I have two Rhus typhina Tiger Eyes. The leaves were fine last year and they seem unaffected so far however the bark looks dreadful with large areas covered in black and splitting in some places. The bark at the base has yellow ooze turning to black in some spots.
Last spring I bought a number of hollyhocks at a church fundraiser which I ripped out in August as they were completely infested with a rust.
In the fall I discovered black spots surrounded with red edges on the stems of all the rose bushes. These I cut out as much as possible.
There was no aphid population last year noticeable and have not seen one this year although the roses did have caterpillars.
sumacs: zone 5b/ sun head and shade base due to fence /loam/drier side /companion plants violets, coral bells, hostas, ferns, clematis
Are any of this incidents related?
Can the sumacs be saved or do they need to be pulled? This disease seems to have infected almost all parts of the bark. Do you know what disease this is and what I an do about it?
Thank you for your help with this.
We are very sorry to see that your Tiger Eyes sumac trees are suffering from a severe fungal infection.
First, to answer the easier question: the fungus infecting your sumac are unlikely to be causally related to the two fungal infections you mentioned. Hollyhock rust, caused by the fungus Puccinia malvacearum, affects only plants in the mallow (Malvaceae) family. Similarly, the rose black spot is caused by Diplocarpon rosae, which infects plants in the rose (Rosaceae) family. Rhus typhina belongs to the cashew (Anacardiaceae) family.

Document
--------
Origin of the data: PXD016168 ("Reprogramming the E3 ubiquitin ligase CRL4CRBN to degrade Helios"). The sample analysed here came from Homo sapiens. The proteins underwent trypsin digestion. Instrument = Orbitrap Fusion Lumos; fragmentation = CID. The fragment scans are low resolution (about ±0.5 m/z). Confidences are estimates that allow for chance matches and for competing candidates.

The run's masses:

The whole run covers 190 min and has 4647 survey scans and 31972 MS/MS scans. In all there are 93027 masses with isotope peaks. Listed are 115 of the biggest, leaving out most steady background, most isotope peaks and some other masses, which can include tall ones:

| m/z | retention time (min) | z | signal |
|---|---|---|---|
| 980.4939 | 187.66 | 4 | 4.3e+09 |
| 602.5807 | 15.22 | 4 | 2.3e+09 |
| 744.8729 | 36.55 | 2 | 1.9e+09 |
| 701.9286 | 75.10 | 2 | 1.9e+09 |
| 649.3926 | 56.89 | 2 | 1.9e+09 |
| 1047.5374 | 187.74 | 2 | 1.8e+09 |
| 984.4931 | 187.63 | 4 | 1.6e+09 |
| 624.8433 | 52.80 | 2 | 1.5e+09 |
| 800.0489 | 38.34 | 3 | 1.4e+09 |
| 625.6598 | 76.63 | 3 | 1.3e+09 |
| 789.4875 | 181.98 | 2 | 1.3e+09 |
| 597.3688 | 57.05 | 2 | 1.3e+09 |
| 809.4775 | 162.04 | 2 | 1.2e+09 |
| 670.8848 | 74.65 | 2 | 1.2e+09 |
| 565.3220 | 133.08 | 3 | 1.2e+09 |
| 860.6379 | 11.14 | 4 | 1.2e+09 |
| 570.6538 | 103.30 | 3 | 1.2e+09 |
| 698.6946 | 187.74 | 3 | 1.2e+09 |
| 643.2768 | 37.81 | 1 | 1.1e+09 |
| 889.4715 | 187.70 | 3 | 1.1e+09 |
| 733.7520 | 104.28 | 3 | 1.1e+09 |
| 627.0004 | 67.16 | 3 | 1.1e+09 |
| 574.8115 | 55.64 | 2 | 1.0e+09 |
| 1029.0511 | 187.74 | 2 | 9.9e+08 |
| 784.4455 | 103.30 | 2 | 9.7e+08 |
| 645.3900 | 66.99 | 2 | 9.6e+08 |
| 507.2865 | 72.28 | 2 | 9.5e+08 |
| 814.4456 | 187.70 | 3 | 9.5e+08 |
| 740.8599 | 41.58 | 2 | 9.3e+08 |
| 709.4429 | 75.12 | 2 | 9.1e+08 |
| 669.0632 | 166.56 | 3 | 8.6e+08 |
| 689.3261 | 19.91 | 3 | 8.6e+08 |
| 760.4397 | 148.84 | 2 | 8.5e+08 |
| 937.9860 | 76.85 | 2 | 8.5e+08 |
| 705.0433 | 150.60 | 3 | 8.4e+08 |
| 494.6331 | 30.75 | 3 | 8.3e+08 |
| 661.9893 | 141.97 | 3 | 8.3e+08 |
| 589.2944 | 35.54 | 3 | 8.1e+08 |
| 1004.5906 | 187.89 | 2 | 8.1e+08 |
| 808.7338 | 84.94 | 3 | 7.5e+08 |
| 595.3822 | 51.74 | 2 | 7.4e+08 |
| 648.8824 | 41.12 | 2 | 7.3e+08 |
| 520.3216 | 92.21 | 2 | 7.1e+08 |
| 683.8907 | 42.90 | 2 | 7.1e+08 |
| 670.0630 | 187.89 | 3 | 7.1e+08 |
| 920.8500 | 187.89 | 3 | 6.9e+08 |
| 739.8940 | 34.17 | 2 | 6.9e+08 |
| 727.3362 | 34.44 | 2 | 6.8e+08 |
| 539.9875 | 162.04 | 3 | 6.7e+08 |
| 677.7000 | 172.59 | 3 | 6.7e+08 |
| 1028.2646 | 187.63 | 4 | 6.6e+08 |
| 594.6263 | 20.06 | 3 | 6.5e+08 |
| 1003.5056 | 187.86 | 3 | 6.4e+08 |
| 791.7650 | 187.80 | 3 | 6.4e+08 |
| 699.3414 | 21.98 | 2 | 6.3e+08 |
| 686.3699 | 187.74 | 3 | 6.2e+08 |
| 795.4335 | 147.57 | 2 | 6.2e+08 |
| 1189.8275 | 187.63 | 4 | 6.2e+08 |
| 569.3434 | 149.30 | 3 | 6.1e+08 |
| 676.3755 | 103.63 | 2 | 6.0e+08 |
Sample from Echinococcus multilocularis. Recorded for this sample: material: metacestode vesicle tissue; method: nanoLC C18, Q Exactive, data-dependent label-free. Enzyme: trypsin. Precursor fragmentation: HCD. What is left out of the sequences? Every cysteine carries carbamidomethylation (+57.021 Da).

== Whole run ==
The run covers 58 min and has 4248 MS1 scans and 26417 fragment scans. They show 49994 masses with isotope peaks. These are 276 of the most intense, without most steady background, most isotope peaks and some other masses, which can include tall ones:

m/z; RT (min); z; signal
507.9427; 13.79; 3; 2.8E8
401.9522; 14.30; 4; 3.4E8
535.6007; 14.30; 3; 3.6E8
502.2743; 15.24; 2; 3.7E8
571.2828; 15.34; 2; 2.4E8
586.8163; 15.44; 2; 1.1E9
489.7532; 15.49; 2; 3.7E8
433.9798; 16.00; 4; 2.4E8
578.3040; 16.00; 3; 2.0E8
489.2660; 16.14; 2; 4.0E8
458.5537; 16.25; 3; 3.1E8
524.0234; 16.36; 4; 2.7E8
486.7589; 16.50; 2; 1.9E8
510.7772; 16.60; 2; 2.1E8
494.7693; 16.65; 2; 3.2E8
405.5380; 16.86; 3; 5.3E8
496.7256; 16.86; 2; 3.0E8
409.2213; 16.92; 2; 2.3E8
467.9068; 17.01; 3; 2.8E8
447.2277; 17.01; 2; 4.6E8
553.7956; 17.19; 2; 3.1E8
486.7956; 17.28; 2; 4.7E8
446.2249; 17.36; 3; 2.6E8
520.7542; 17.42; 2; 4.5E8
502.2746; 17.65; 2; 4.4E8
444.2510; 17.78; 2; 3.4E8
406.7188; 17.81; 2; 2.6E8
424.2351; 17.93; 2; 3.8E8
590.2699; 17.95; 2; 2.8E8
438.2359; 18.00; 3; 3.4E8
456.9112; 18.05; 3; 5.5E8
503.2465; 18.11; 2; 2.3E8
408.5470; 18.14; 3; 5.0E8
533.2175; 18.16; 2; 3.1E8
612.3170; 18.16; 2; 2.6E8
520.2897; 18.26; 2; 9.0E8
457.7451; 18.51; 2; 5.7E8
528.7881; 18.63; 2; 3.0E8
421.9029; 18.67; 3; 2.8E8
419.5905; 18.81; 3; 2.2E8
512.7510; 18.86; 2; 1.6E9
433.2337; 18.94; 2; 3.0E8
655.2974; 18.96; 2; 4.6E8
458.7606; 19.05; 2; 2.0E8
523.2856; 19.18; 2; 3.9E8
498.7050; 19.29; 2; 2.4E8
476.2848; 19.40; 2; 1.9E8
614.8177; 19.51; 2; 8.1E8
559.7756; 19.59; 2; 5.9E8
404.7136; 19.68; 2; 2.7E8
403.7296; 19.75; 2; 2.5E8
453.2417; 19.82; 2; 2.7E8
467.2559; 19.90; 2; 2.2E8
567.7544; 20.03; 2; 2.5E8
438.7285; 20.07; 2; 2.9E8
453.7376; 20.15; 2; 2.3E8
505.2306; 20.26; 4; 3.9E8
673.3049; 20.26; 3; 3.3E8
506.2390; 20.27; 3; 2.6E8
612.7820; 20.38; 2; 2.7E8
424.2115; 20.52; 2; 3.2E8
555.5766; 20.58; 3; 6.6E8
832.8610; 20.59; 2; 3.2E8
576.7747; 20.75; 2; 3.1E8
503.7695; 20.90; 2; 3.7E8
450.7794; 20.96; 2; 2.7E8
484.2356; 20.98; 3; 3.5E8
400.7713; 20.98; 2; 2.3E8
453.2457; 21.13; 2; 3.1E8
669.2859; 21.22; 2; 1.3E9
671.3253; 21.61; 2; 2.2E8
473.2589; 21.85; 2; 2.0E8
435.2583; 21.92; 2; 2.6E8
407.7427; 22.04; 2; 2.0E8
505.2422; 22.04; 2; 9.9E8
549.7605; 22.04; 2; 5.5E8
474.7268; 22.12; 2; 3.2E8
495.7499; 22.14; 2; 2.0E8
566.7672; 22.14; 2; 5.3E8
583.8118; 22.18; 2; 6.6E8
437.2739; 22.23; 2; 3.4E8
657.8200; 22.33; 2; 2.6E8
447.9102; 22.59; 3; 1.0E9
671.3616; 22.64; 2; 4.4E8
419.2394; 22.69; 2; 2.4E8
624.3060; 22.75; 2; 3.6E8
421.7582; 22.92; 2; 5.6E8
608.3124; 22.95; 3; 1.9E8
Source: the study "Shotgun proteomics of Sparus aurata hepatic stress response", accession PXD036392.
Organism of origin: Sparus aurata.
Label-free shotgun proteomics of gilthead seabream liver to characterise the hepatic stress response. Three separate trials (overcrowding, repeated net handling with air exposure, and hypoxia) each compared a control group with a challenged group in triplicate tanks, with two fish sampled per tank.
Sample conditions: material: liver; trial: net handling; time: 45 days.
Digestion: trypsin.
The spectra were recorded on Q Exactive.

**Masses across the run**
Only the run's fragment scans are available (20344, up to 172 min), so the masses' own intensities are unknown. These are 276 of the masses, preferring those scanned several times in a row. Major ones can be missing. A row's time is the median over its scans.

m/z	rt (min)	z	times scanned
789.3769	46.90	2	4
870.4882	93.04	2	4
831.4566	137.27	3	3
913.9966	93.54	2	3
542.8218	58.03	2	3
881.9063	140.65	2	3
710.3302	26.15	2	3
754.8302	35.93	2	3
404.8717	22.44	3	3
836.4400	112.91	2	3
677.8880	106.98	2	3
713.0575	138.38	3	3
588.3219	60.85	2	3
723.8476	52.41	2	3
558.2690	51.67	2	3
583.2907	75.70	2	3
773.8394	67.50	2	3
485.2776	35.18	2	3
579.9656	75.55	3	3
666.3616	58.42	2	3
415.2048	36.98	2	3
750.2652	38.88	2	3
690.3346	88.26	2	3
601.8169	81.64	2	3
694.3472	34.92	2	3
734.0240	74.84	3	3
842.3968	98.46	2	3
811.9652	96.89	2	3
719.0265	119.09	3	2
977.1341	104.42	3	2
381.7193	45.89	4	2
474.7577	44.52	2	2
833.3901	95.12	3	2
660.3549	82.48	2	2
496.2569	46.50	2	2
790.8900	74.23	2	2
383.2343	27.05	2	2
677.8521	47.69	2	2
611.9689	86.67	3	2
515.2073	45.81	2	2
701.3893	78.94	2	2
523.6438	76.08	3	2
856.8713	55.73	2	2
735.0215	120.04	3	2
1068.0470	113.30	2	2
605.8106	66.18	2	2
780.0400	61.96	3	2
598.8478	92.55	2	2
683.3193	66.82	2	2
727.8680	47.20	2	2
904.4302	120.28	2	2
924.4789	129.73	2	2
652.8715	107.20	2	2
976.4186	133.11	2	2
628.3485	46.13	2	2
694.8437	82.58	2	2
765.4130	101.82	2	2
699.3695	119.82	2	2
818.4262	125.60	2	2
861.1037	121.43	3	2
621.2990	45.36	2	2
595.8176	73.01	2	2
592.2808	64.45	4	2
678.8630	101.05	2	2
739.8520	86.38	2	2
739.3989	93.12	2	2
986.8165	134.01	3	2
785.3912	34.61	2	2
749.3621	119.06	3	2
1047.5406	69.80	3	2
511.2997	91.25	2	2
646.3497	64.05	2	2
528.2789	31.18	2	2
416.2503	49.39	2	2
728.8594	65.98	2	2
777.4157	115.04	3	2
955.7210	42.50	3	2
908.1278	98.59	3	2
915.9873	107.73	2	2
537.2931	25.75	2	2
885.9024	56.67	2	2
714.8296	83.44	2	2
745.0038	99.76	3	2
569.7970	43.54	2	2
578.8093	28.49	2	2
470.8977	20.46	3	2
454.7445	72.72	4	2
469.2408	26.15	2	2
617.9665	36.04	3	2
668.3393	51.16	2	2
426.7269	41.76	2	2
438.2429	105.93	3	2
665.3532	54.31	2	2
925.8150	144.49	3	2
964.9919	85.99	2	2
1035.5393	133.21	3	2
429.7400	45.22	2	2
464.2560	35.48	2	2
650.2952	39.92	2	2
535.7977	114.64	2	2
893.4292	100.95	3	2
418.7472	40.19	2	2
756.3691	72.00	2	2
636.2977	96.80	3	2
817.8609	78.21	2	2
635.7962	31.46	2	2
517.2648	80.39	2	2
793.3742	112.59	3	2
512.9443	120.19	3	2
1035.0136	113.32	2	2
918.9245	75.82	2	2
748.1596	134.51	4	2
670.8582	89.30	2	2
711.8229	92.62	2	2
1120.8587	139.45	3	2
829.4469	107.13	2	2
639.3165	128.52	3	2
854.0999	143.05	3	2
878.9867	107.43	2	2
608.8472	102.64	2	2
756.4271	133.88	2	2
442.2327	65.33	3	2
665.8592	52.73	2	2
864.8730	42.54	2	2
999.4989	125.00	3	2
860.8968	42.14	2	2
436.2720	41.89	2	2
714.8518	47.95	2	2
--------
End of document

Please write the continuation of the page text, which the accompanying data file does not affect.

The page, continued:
Now onto the more difficult part: identifying that fungus, and how to treat it. We believe what you are seeing is sumac shoot blight; also known as apple canker or cane blight, this is caused by the fungus Botryosphaeria ribis. Symptoms on stems include oval/circular cankers, bark discoloration, and gummosis/resinosis. Here is an excellent information sheet on Botryosphaeria canker from the Virginia Cooperative Extension that will help you confirm (or disprove!) our diagnosis (see especially photos on page 3) and learn more about it. There is no known cure for Botryosphaeria infection. Given that the infection seems quite severe in your case, your best bet may be to remove the sumac trees and replace them with species more suitable to your site.